On the Morning of Sunday, July 31 2022, Uganda woke to the news of floods and landslides in parts of Eastern Uganda, specifically the districts around Mt. Elgon region including Mbale, Kapchorwa, Bulambuli, Namisindwa, Sironko, Manafwa and the surrounding areas.

According to Independent Magazine of 3rd August 2022, the death toll resulting from flooding in the Elgon sub-region had risen to 29.  The disaster followed heavy rains that pounded the Bugisu and Sebei regions on July 30, 2022, forcing several rivers to burst their bunks leading to flooding and landslides.

Relief web Floods, landslides: Gov’t speaks out on disaster situation – Uganda | ReliefWeb explains how different natural disasters have happened in Uganda over time. Heavy rains that happened in Dec 2019 led to the death of 2 adults and 2 children in Nabodi village, Bumumulo Parish of Zesui subcounty. A rapid assessment established that over 4,000 people (500 households) were affected and they lost hundreds of acres of plantations, crops and livestock.

River Manafwa, a major river draining Mt Elgon burst its banks and washed away 25 houses downstream whose occupants had early heeded OPM alert messages and shifted to safer areas.

A number of villages in the districts of Bukedea, Serere, Ngora, Katakwi, Amuria, Kapelebyong, Tororo and Otuke were submerged.

Flooding has frequently happened in Kasese claiming people’s lives and properties. The most recent happened when an overflow happened on Mubuku and Sebwe rivers that originate from Mt. Rwenzori. The overflow swept through several villages, devastating the houses, gardens and pit latrines pouring into Kenyatete swamps and Lake George. The same has been happening with the River Nyamwamba.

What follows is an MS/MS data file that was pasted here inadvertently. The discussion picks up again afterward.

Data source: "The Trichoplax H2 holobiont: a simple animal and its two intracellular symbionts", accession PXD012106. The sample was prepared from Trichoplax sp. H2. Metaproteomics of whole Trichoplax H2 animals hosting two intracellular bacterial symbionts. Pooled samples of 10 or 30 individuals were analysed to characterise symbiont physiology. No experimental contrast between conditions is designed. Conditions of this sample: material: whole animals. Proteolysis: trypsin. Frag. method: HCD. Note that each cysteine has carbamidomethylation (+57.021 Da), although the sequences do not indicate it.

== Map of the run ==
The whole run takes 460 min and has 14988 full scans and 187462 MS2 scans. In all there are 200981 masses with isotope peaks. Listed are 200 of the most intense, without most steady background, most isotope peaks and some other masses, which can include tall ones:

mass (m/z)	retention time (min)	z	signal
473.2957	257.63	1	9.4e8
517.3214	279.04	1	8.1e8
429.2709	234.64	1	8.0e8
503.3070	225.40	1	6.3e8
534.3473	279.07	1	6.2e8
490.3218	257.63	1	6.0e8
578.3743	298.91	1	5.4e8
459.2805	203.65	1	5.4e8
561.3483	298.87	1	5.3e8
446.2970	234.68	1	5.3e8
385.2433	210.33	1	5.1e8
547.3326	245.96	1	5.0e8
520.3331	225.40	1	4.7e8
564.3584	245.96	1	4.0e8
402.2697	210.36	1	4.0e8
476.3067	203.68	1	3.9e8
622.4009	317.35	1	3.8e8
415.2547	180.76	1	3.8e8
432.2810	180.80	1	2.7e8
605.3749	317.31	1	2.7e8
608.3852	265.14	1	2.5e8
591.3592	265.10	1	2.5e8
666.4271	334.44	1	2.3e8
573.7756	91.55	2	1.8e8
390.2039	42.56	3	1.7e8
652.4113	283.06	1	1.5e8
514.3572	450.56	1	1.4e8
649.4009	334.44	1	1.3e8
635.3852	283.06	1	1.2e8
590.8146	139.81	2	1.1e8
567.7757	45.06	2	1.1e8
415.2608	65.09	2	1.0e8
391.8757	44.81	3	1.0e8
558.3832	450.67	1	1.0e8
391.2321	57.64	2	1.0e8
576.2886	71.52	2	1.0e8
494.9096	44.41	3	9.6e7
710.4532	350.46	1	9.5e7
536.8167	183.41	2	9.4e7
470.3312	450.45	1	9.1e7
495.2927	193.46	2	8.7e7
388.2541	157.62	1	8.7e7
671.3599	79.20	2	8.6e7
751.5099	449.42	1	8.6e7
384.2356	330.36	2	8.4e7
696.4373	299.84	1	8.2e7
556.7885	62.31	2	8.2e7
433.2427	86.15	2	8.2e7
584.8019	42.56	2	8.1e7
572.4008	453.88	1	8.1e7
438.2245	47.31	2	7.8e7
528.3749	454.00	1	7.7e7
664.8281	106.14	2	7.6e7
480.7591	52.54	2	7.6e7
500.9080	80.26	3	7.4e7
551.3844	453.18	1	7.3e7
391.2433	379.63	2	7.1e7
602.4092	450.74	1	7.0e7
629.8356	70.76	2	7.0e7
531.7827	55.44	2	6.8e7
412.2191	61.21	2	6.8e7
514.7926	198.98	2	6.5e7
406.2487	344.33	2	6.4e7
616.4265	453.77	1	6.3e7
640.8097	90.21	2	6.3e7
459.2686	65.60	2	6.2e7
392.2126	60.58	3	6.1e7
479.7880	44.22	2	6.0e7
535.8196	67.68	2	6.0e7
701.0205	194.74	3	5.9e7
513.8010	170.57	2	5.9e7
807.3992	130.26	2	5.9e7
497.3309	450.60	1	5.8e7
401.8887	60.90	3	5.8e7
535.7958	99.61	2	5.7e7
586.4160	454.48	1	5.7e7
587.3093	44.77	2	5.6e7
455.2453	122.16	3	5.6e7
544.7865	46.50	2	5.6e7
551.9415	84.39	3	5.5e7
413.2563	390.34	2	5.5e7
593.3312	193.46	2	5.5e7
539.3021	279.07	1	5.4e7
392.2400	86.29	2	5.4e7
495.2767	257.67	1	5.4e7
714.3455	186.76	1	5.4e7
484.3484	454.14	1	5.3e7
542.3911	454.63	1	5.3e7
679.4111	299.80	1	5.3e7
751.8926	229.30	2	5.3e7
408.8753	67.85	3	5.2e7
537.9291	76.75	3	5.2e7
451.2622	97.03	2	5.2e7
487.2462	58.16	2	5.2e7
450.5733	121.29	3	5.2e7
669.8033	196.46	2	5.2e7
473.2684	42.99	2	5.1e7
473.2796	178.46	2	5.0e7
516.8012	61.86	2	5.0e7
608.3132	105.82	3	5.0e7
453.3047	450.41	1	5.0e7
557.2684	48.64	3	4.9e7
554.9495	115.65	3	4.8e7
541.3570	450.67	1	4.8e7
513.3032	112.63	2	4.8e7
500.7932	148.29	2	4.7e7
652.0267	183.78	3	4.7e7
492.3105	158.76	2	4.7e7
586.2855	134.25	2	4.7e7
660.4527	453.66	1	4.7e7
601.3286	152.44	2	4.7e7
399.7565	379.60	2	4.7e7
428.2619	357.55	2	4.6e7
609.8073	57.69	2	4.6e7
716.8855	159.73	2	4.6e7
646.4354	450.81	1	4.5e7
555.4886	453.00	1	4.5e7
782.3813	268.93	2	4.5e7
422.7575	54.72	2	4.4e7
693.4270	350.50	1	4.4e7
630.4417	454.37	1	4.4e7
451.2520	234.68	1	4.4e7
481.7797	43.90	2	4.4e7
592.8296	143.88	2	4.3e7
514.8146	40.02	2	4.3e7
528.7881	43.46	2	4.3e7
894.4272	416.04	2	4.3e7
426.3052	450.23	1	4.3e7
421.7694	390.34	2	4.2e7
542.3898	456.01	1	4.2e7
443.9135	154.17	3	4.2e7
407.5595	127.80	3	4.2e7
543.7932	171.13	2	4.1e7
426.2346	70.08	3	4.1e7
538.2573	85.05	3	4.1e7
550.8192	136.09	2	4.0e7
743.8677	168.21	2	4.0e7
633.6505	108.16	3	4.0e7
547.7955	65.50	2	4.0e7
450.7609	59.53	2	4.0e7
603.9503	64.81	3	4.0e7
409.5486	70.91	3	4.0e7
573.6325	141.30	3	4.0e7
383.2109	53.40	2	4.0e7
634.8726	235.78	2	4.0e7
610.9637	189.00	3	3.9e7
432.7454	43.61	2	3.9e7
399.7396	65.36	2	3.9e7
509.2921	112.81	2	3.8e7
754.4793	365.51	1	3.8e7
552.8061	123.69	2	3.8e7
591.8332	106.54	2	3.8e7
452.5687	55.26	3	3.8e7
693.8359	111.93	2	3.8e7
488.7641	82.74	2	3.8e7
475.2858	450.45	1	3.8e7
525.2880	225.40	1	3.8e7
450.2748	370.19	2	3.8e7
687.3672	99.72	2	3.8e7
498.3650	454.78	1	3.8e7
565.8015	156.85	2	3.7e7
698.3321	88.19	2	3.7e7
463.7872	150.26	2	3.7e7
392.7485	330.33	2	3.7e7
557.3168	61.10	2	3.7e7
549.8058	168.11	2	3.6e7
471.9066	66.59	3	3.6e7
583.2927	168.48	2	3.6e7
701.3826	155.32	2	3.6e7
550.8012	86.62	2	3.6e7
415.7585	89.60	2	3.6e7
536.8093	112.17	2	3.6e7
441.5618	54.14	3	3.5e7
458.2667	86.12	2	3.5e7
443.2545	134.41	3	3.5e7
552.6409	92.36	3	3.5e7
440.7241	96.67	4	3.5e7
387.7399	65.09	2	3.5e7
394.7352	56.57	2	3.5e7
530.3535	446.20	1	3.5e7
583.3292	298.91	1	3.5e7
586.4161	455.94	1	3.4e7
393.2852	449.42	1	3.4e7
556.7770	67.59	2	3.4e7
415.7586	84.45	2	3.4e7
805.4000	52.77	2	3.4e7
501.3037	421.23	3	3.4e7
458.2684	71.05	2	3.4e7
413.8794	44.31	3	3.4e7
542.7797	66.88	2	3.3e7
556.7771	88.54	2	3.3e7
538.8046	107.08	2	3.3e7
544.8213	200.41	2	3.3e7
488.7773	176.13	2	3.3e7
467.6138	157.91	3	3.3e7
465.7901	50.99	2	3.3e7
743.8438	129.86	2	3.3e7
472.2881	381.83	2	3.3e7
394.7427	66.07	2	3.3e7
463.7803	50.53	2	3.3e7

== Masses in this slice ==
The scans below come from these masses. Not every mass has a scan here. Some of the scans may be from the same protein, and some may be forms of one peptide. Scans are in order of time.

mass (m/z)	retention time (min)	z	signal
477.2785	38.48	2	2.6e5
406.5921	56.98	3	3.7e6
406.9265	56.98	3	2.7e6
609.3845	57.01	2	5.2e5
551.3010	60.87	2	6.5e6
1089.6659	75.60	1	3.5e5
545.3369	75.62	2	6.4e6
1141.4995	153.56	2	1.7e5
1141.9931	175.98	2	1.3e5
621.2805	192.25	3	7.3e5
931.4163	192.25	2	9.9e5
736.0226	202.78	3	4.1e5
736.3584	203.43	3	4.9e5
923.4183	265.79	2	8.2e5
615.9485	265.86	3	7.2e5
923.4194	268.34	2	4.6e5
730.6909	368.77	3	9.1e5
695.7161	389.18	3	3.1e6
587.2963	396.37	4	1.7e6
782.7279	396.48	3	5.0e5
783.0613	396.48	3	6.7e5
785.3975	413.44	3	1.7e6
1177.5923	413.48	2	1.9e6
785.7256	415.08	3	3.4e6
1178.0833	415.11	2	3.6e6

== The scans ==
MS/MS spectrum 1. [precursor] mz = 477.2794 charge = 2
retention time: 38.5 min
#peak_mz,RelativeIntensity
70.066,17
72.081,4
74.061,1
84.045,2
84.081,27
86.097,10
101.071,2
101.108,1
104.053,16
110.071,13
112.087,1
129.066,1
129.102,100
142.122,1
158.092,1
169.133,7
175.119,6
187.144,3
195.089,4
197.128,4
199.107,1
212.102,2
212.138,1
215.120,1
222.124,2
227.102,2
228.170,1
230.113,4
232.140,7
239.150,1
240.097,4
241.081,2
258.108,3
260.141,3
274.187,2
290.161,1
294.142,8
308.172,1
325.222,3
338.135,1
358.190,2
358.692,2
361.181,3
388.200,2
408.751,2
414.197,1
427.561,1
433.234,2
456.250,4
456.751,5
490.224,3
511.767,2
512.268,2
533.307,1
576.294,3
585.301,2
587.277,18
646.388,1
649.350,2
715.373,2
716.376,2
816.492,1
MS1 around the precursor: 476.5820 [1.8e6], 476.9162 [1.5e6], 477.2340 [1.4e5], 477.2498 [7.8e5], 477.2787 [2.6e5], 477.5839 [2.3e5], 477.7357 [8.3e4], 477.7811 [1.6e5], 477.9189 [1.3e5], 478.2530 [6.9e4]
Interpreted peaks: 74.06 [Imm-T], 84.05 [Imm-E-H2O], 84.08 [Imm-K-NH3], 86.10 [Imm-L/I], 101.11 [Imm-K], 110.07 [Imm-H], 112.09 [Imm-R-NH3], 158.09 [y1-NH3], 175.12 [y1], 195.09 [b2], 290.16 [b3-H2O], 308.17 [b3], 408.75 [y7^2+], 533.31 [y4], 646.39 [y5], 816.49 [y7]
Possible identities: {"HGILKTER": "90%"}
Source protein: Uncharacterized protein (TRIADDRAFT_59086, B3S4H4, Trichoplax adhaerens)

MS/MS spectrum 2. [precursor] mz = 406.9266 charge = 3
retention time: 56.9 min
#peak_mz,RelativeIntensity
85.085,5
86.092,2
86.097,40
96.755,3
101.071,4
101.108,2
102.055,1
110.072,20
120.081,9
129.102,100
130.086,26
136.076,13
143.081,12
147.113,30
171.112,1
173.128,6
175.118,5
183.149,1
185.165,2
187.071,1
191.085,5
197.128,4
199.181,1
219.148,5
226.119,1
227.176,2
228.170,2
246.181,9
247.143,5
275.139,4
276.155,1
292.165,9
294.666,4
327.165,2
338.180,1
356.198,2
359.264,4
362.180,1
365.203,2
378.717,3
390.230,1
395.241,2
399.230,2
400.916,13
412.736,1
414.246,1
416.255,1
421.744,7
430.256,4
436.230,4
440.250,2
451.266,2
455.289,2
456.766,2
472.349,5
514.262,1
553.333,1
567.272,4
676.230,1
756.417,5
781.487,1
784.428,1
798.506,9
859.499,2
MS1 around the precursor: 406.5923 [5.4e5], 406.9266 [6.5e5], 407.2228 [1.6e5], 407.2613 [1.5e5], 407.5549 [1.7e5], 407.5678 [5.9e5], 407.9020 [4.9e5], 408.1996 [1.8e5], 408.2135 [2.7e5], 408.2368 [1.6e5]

Reported in the Independent Magazine of 3rd August 2022, the Disaster Preparedness Minister Hon. Hillary Onek while addressing journalists asserted, the flooding that last happened in Mbale is as a result of environmental degradation. He cited the example of an industrial park that was built in a swamp, which used to serve as a water passage.

In Mbale city, over 250 acres of Bugema and Namatala swamps were turned into an industrial park, and along with Nasenyi, Kamonkholi, Musoto Masanda Doho, Busamaga Marare and Maluku wards.

He also said that residents have also continued to settle on mountain slopes where they also carry out agricultural activities, which have destabilised the area making it vulnerable when the area receives heavy rains.

In a press statement released by National Environment Management Authority (NEMA) on the 4th August 2022, it’s said  that over the years, Uganda like the rest of the world has been experiencing erratic alternate drought and high rainfall seasons, which is a manifestation of Climate Change.

Climate change manifests in many ways including extreme heat conditions (heat waves), above normal rainfall, melting glaciers, raising water levels. In recent years there have been droughts and floods alike in several parts of the country including Isingiro, Karamoja, Bundibugyo, Kasese and surrounding areas. In 2019-2020 Uganda experienced rising water levels in the Lake Victoria, Kyoga, Albert and River Nile basins.

To eliminate this, Onek said that the cabinet had adopted a strategy that will see many people evacuated from swamps and other areas which are regarded as environmentally protected areas. You can listen to this space on Assessing Government’s Response to Seasonal Flooding in Uganda below: https://soundcloud.com/wizarts2070/assessing-the-govt-response-to

Wizarts Spaces are hosted on Thursday every week by Wizarts Foundation: a non-profit media NGO with the Vision and Mission to transform media and impact communities by opening windows of knowledge.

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